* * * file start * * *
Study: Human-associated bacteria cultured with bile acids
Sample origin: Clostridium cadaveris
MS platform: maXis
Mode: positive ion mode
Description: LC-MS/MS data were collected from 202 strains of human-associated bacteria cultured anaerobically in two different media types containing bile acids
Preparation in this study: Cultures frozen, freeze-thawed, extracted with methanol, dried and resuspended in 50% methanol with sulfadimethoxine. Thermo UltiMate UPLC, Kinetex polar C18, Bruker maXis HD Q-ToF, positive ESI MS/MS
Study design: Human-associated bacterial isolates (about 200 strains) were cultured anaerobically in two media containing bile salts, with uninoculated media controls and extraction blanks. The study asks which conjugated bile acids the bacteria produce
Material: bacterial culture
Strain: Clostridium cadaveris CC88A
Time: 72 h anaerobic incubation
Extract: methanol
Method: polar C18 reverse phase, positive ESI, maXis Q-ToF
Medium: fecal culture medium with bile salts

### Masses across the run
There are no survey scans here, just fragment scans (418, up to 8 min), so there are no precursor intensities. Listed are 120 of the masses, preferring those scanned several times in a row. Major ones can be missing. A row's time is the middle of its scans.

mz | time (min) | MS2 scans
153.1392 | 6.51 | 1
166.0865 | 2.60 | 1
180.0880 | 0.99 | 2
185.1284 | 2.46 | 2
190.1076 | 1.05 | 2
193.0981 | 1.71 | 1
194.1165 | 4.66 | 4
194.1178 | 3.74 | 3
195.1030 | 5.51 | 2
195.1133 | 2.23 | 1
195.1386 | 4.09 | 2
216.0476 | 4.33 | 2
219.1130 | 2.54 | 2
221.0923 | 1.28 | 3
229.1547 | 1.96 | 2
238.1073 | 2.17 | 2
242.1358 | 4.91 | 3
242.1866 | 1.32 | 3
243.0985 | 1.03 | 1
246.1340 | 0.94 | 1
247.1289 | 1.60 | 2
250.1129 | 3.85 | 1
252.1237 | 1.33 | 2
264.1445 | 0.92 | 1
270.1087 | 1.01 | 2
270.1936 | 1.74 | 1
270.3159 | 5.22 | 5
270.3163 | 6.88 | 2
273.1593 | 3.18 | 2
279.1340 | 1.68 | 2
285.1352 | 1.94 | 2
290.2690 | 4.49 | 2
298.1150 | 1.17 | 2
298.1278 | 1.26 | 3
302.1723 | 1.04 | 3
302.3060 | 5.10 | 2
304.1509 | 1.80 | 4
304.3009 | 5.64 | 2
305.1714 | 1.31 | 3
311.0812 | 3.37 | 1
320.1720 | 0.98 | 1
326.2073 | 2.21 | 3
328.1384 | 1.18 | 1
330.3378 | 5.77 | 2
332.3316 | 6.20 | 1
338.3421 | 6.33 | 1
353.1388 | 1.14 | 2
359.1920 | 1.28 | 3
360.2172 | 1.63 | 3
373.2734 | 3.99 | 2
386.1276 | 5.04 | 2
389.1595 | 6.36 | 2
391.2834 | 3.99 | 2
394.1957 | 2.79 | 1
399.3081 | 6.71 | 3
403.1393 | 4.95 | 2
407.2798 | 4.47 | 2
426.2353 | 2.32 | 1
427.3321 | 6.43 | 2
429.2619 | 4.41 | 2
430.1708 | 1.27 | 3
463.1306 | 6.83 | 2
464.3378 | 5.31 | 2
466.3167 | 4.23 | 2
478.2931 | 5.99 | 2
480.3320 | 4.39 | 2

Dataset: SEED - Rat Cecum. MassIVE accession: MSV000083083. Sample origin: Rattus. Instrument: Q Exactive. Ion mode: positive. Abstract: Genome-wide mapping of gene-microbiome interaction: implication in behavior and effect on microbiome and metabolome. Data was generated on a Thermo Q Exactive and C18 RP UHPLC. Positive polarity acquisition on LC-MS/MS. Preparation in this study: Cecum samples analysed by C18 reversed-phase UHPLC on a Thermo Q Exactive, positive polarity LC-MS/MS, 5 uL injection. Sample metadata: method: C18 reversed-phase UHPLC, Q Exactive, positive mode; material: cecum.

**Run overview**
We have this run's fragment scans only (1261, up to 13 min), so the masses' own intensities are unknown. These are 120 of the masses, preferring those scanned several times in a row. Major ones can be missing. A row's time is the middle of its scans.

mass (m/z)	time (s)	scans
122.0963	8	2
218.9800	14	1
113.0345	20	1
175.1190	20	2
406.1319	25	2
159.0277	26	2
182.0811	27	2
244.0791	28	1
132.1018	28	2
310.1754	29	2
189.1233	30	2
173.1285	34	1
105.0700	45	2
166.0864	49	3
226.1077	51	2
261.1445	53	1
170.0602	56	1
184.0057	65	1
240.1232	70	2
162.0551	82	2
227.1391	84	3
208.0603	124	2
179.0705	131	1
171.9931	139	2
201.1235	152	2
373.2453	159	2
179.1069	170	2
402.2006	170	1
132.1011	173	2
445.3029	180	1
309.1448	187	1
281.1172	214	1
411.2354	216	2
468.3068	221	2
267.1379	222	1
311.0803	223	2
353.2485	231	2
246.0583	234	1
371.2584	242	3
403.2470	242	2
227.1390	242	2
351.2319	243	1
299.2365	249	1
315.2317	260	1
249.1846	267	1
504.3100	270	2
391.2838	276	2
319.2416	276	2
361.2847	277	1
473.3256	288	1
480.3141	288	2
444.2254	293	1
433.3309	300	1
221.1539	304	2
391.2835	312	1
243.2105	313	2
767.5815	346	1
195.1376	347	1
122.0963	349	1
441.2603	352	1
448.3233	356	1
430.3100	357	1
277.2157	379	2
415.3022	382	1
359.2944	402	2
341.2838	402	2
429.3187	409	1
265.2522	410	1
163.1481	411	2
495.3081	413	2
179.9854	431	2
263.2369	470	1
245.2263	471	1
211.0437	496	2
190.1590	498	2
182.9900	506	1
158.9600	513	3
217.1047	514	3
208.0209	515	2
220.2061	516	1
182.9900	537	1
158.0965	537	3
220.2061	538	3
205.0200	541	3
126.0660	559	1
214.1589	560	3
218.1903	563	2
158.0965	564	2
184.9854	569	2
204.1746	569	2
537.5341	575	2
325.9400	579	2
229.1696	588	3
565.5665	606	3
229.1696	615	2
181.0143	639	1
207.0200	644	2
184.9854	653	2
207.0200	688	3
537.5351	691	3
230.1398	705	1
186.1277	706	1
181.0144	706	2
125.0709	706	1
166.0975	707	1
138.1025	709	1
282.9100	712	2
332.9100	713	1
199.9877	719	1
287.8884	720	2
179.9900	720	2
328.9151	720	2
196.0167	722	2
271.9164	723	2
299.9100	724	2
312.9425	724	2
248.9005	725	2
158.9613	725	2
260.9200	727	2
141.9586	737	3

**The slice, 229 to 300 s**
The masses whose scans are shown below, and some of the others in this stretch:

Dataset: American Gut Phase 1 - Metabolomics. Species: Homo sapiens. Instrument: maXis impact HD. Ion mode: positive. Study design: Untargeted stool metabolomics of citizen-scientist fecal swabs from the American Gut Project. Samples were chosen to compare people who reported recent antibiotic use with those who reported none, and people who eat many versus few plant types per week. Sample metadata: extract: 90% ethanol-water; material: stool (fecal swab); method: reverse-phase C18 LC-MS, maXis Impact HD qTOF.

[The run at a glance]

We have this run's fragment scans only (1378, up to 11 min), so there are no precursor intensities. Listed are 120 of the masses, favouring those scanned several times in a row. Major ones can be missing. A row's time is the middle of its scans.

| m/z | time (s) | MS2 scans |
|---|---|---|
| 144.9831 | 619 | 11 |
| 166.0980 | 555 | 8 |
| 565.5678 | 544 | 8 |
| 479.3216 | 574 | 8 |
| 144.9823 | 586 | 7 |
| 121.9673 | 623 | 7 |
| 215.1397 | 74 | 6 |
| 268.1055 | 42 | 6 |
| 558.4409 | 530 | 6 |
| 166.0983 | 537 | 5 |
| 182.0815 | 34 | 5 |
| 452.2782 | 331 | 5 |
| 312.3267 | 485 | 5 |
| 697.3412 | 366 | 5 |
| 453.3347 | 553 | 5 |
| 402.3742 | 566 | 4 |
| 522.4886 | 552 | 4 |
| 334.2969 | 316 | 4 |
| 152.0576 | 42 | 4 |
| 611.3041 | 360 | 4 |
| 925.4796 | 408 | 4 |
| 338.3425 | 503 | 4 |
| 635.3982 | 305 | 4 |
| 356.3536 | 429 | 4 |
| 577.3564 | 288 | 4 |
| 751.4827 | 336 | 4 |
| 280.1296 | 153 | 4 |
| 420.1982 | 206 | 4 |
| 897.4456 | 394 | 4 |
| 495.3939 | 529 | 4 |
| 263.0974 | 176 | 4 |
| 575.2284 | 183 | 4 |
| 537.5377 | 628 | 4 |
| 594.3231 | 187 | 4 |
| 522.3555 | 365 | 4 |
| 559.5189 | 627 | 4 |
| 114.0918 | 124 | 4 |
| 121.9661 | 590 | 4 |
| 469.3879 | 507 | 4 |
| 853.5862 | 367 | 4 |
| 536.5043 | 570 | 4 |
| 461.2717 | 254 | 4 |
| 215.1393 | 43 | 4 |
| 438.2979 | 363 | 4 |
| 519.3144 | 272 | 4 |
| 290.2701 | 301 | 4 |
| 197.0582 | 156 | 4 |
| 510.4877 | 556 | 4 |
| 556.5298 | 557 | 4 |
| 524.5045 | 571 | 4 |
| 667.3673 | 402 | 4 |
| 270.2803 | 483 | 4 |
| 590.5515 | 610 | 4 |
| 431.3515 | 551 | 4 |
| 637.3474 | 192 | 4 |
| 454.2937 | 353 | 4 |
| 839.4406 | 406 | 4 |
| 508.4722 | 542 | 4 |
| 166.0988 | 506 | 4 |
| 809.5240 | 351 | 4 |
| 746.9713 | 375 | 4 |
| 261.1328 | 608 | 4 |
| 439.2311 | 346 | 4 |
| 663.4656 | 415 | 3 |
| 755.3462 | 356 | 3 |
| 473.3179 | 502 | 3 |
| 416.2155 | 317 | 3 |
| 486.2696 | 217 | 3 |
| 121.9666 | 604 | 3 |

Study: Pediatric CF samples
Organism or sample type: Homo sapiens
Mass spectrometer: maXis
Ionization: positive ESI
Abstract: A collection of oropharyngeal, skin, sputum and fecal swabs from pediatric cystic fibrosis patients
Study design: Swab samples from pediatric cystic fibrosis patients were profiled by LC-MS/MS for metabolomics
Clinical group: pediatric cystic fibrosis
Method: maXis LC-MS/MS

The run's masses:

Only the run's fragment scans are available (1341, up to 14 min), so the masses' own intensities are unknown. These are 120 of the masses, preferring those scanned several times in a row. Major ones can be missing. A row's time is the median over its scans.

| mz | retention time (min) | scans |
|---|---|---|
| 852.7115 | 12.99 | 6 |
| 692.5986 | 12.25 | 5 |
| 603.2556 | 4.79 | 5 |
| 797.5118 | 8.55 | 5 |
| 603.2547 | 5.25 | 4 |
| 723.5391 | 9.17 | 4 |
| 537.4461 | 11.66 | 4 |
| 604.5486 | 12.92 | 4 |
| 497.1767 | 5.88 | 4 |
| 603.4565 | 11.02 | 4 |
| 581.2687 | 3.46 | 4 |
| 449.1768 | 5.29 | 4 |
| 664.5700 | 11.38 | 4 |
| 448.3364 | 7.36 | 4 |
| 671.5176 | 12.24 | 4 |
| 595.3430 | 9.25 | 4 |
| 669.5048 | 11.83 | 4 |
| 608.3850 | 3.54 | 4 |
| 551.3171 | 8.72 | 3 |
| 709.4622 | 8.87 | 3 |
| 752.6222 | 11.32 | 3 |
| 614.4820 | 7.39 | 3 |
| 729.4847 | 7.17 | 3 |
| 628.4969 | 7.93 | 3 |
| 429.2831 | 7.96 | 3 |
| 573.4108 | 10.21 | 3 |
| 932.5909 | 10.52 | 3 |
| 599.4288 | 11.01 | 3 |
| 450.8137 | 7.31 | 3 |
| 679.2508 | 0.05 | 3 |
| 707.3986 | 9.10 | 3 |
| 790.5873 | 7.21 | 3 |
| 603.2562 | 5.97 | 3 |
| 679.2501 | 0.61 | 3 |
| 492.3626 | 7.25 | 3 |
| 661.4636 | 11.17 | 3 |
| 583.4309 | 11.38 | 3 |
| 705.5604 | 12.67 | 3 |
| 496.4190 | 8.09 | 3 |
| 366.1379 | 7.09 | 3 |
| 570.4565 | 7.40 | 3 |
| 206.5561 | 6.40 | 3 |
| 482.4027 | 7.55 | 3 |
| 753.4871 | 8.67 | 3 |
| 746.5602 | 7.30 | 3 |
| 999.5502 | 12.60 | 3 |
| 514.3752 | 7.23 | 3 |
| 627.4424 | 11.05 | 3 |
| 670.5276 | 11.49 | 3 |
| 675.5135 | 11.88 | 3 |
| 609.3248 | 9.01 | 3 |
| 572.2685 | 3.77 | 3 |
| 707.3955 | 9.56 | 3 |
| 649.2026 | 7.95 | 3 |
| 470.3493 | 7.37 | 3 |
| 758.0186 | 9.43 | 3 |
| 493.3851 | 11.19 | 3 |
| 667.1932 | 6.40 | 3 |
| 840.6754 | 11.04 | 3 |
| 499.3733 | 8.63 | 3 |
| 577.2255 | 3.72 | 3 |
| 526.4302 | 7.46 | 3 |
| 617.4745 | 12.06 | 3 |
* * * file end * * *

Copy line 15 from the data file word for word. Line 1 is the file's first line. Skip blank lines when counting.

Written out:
There are no survey scans here, just fragment scans (418, up to 8 min), so there are no precursor intensities. Listed are 120 of the masses, preferring those scanned several times in a row. Major ones can be missing. A row's time is the middle of its scans.